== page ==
by Marie Huizing
SMMP AT TUCSON
The Society of Mineral Museum Professionals (SMMP) will hold its annual meeting and a program for the public in conjunction with the Tucson Gem and Mineral Show. The group will also put together a display following the show’s theme of Mineral Oddities.
Although the new Tellus Northwest Georgia Science Museum, in Cartersville, Georgia, wasn’t quite ready to open its doors to the public this past summer, it hosted a grand dinner and museum preview on the Friday night of the Southeast Gem, Mineral, and Fossil Show for special guests and show participants. The show was held 15–17 August at the adjacent Holiday Inn. The museum also hosted a Friends of Mineralogy Symposium that same weekend. Plans call for a grand opening of the 120,000-square-foot facility on 12 January.
A VERY SPECIAL EXHIBIT
A major new display was installed this past fall in the Hall of Gems and Minerals at the Natural History Museum of Los Angeles County. Titled Collections, the display stresses the importance of donated collections to the growth of the museum’s collections. A remarkable 97 percent of the 150,000 specimens in the museum’s Mineral Sciences collections have been acquired through donations. The collections of several important donors are highlighted in the display, which includes more than 100 spectacular specimens.
Dr. Robert T. Downs, an associate professor of mineralogy and crystallography in the geosciences department at the University of Arizona, has been named curator of the University of Arizona Mineral Museum, in Tucson. The announcement was made this past August.
Downs has had museum experience at the University of British Columbia, the Canadian Museum of Nature, and Virginia Technological and State University. He came to the University of Arizona in 1996 as an assistant professor. Since that time, he has brought in more than $8.5 million in research funding. He is the director of the RRUFF project, the largest study ever on characterizing minerals using chemistry, X-ray diffraction, and Raman spectroscopy. He has been the crystallographic editor for the American Mineralogist, The Canadian Mineralogist, and the European Journal of Mineralogy. In addition, he has served on the council of the Mineralogical Society of America and is a member of the executive board of the International Mineralogical Association. He is currently a co-investigator on the Mars 2009 Rover mission.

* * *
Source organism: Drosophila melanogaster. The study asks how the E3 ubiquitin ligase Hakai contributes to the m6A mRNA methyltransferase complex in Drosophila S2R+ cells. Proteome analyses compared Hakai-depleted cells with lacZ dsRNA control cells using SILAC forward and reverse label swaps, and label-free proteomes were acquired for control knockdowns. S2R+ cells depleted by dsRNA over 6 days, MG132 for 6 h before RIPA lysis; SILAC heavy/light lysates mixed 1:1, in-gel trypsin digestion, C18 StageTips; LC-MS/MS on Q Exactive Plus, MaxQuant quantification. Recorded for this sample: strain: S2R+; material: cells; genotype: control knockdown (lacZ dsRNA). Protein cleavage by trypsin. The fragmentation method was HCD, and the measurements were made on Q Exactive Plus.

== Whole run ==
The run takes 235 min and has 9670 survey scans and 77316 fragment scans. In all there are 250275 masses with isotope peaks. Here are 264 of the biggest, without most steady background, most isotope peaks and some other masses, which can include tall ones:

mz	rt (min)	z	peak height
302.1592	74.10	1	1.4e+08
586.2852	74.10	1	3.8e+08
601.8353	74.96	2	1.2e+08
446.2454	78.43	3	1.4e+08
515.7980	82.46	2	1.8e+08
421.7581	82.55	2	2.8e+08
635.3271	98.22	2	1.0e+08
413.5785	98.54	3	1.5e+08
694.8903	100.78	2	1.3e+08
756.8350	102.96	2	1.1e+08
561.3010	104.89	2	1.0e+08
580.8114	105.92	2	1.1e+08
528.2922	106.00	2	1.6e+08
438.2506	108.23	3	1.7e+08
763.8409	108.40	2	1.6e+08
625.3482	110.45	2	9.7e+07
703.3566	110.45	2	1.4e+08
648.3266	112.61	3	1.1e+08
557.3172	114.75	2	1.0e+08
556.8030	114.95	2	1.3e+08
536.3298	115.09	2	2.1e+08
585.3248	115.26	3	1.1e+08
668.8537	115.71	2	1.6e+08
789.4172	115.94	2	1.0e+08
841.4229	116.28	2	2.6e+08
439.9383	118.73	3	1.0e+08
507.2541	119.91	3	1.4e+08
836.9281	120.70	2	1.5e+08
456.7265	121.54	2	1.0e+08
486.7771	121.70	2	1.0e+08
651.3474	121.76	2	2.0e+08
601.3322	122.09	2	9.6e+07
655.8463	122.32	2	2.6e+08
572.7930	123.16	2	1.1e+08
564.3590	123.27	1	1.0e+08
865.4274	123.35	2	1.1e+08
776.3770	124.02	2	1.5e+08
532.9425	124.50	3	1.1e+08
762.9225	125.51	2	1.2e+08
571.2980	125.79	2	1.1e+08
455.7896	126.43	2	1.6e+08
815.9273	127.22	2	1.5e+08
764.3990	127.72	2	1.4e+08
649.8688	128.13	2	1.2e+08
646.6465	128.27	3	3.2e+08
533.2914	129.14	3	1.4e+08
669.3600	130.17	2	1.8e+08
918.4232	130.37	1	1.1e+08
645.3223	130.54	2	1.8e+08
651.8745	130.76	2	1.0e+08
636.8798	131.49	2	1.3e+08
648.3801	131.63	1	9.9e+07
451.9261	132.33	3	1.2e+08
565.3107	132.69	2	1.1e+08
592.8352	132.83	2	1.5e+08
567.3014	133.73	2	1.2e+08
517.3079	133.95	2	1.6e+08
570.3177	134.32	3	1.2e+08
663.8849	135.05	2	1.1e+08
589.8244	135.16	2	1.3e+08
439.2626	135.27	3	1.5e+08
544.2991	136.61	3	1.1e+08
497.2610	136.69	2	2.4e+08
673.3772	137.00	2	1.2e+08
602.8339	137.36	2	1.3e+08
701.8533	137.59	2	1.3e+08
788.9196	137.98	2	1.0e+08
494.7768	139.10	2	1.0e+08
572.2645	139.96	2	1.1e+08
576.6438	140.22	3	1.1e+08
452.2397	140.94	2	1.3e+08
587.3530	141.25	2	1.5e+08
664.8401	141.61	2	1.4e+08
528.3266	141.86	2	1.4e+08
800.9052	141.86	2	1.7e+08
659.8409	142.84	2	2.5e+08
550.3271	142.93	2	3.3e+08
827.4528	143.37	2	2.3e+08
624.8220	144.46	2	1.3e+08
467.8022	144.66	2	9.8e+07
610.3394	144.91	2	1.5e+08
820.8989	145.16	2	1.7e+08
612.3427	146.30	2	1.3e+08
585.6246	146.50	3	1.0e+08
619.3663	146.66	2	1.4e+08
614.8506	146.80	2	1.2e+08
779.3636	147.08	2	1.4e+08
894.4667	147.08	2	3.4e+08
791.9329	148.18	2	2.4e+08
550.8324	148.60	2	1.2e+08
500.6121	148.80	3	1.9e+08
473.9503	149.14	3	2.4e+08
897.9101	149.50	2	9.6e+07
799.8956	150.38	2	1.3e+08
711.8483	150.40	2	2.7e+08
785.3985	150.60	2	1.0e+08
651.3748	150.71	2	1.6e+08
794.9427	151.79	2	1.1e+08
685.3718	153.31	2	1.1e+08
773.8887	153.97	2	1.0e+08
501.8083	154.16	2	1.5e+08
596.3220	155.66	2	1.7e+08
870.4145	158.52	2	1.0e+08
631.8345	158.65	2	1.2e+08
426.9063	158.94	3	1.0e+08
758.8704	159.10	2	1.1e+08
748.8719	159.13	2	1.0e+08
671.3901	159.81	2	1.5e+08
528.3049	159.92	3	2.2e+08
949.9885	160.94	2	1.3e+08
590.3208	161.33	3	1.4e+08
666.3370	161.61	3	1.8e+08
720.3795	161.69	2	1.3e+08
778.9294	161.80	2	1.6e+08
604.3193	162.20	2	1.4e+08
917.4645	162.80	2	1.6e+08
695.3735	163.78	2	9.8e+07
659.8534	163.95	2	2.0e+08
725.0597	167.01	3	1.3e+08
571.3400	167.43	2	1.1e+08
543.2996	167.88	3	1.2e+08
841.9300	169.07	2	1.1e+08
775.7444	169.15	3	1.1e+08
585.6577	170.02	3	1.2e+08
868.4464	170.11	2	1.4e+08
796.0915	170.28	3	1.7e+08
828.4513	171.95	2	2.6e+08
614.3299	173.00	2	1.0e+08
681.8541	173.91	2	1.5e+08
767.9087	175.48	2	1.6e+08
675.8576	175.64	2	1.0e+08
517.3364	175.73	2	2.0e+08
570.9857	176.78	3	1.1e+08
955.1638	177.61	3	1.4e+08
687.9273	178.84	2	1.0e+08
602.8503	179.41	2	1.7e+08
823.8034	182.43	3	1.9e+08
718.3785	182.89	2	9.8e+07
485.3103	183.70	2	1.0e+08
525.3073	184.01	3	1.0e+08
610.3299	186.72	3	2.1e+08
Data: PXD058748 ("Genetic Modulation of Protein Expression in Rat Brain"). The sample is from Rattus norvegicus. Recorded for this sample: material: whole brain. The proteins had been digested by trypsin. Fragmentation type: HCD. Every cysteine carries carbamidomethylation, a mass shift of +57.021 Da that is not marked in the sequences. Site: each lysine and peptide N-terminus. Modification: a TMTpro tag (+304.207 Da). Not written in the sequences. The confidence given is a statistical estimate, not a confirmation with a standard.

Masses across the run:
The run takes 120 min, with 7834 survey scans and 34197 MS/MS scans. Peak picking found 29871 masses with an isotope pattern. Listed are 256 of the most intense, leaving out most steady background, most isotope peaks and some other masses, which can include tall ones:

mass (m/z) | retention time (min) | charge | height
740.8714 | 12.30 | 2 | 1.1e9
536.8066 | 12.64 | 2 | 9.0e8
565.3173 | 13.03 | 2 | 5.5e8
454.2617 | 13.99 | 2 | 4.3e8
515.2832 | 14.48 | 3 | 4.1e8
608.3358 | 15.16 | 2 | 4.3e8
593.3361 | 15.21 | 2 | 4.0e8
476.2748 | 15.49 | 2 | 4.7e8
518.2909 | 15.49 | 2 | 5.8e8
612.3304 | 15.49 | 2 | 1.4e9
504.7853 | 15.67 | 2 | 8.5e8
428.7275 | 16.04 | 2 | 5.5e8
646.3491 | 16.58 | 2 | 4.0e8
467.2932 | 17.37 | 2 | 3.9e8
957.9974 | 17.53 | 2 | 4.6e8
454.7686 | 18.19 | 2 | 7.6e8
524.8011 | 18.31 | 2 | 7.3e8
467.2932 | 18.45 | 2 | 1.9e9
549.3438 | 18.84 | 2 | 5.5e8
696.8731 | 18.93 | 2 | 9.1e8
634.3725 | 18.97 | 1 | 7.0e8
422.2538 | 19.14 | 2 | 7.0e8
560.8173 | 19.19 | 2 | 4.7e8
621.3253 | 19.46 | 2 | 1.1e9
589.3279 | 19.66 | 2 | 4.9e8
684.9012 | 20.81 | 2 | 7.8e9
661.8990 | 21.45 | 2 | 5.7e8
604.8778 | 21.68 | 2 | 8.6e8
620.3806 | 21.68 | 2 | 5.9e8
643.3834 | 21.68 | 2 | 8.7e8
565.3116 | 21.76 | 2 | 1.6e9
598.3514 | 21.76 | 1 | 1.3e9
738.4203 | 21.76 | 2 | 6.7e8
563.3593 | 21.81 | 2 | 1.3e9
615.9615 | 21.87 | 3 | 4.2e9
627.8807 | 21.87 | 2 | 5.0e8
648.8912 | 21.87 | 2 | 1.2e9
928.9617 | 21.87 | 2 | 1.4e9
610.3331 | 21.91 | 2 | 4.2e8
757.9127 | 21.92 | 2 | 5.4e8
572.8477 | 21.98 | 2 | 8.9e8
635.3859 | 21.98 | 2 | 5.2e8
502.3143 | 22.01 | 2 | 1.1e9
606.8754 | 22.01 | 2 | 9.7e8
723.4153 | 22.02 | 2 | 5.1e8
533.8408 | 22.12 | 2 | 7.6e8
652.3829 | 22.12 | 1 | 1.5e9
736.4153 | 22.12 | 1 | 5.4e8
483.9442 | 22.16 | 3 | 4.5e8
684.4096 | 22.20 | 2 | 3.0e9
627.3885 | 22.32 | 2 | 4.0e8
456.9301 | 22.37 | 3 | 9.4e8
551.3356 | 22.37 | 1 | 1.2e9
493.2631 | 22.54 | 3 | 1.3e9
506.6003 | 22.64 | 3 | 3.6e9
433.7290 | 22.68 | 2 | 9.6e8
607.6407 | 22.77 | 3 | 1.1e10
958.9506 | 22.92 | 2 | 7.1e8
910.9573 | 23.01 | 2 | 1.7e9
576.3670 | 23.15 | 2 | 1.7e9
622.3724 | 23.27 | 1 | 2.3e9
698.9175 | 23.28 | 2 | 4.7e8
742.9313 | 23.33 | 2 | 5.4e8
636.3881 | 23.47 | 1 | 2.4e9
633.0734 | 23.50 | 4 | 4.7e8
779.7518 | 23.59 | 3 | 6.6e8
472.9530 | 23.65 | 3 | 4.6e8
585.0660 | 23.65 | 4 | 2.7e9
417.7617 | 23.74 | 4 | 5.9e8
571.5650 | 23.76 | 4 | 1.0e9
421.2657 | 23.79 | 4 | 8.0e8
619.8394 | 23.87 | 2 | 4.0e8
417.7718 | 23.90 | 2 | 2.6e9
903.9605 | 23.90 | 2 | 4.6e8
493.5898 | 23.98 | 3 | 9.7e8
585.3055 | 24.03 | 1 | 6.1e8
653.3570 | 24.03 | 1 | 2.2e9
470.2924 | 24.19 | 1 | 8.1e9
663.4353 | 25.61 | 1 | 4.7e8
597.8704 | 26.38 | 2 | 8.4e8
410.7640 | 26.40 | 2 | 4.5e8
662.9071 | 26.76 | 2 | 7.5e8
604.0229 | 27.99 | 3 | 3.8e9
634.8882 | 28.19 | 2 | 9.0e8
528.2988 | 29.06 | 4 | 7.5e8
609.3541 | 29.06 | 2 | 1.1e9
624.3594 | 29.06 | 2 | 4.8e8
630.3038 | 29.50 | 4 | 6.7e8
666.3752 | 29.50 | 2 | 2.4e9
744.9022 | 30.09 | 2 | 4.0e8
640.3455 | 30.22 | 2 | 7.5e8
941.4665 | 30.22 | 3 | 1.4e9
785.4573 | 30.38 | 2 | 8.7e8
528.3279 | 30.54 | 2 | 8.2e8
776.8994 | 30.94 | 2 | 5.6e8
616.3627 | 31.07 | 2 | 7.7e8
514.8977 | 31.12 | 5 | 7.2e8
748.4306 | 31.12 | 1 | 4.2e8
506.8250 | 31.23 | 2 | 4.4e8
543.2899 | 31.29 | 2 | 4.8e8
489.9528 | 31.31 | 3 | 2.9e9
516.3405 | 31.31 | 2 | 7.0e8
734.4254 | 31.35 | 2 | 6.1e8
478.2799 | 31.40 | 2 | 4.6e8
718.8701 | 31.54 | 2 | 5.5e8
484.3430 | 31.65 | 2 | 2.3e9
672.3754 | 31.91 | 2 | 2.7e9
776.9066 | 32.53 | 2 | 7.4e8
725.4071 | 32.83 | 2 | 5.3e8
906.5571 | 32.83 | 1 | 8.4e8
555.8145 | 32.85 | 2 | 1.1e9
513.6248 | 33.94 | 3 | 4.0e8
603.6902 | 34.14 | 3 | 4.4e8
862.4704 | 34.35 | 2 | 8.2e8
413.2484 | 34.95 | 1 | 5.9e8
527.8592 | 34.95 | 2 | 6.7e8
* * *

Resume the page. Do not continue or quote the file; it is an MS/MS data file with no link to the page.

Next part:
As part of an ongoing program to renovate its galleries, the A. E. Seaman Mineral Museum at Michigan Technological University, in Houghton, recently installed several new exhibits. Among them is a 7-foot-long freestanding case featuring “Copper Country” specimens, including superb examples of crystallized native copper, silver, copper-included calcite, and datolite, as well as some of the district’s lesser-known species that were mined more than a century ago and preserved by local collectors of the day. Together, they comprise a suite of unparalleled specimens from Michigan’s famous Keweenaw Peninsula.
New, too, is a gallery titled The Beauty of Minerals, displaying some of the museum’s larger, more colorful and sculpturesque specimens against a backdrop of enlarged photographs. Featured are everything from banded agates to specimens of particular significance to collectors. Also included among ten such cases are three that focus on gemstones. Highlights here include a case devoted to birthstones and another to collectors’ gems, which features a 1,017-carat calcite from New York State as well as a suite of faceted worldwide fluorites, cut by Art Grant and from the Harold Dibble collection.
Rocks & Minerals welcomes museum news items and related photographs for this column. Correspondence should be directed to the managing editor, 5341 Thrasher Dr., Cincinnati, OH 45247; email@example.com.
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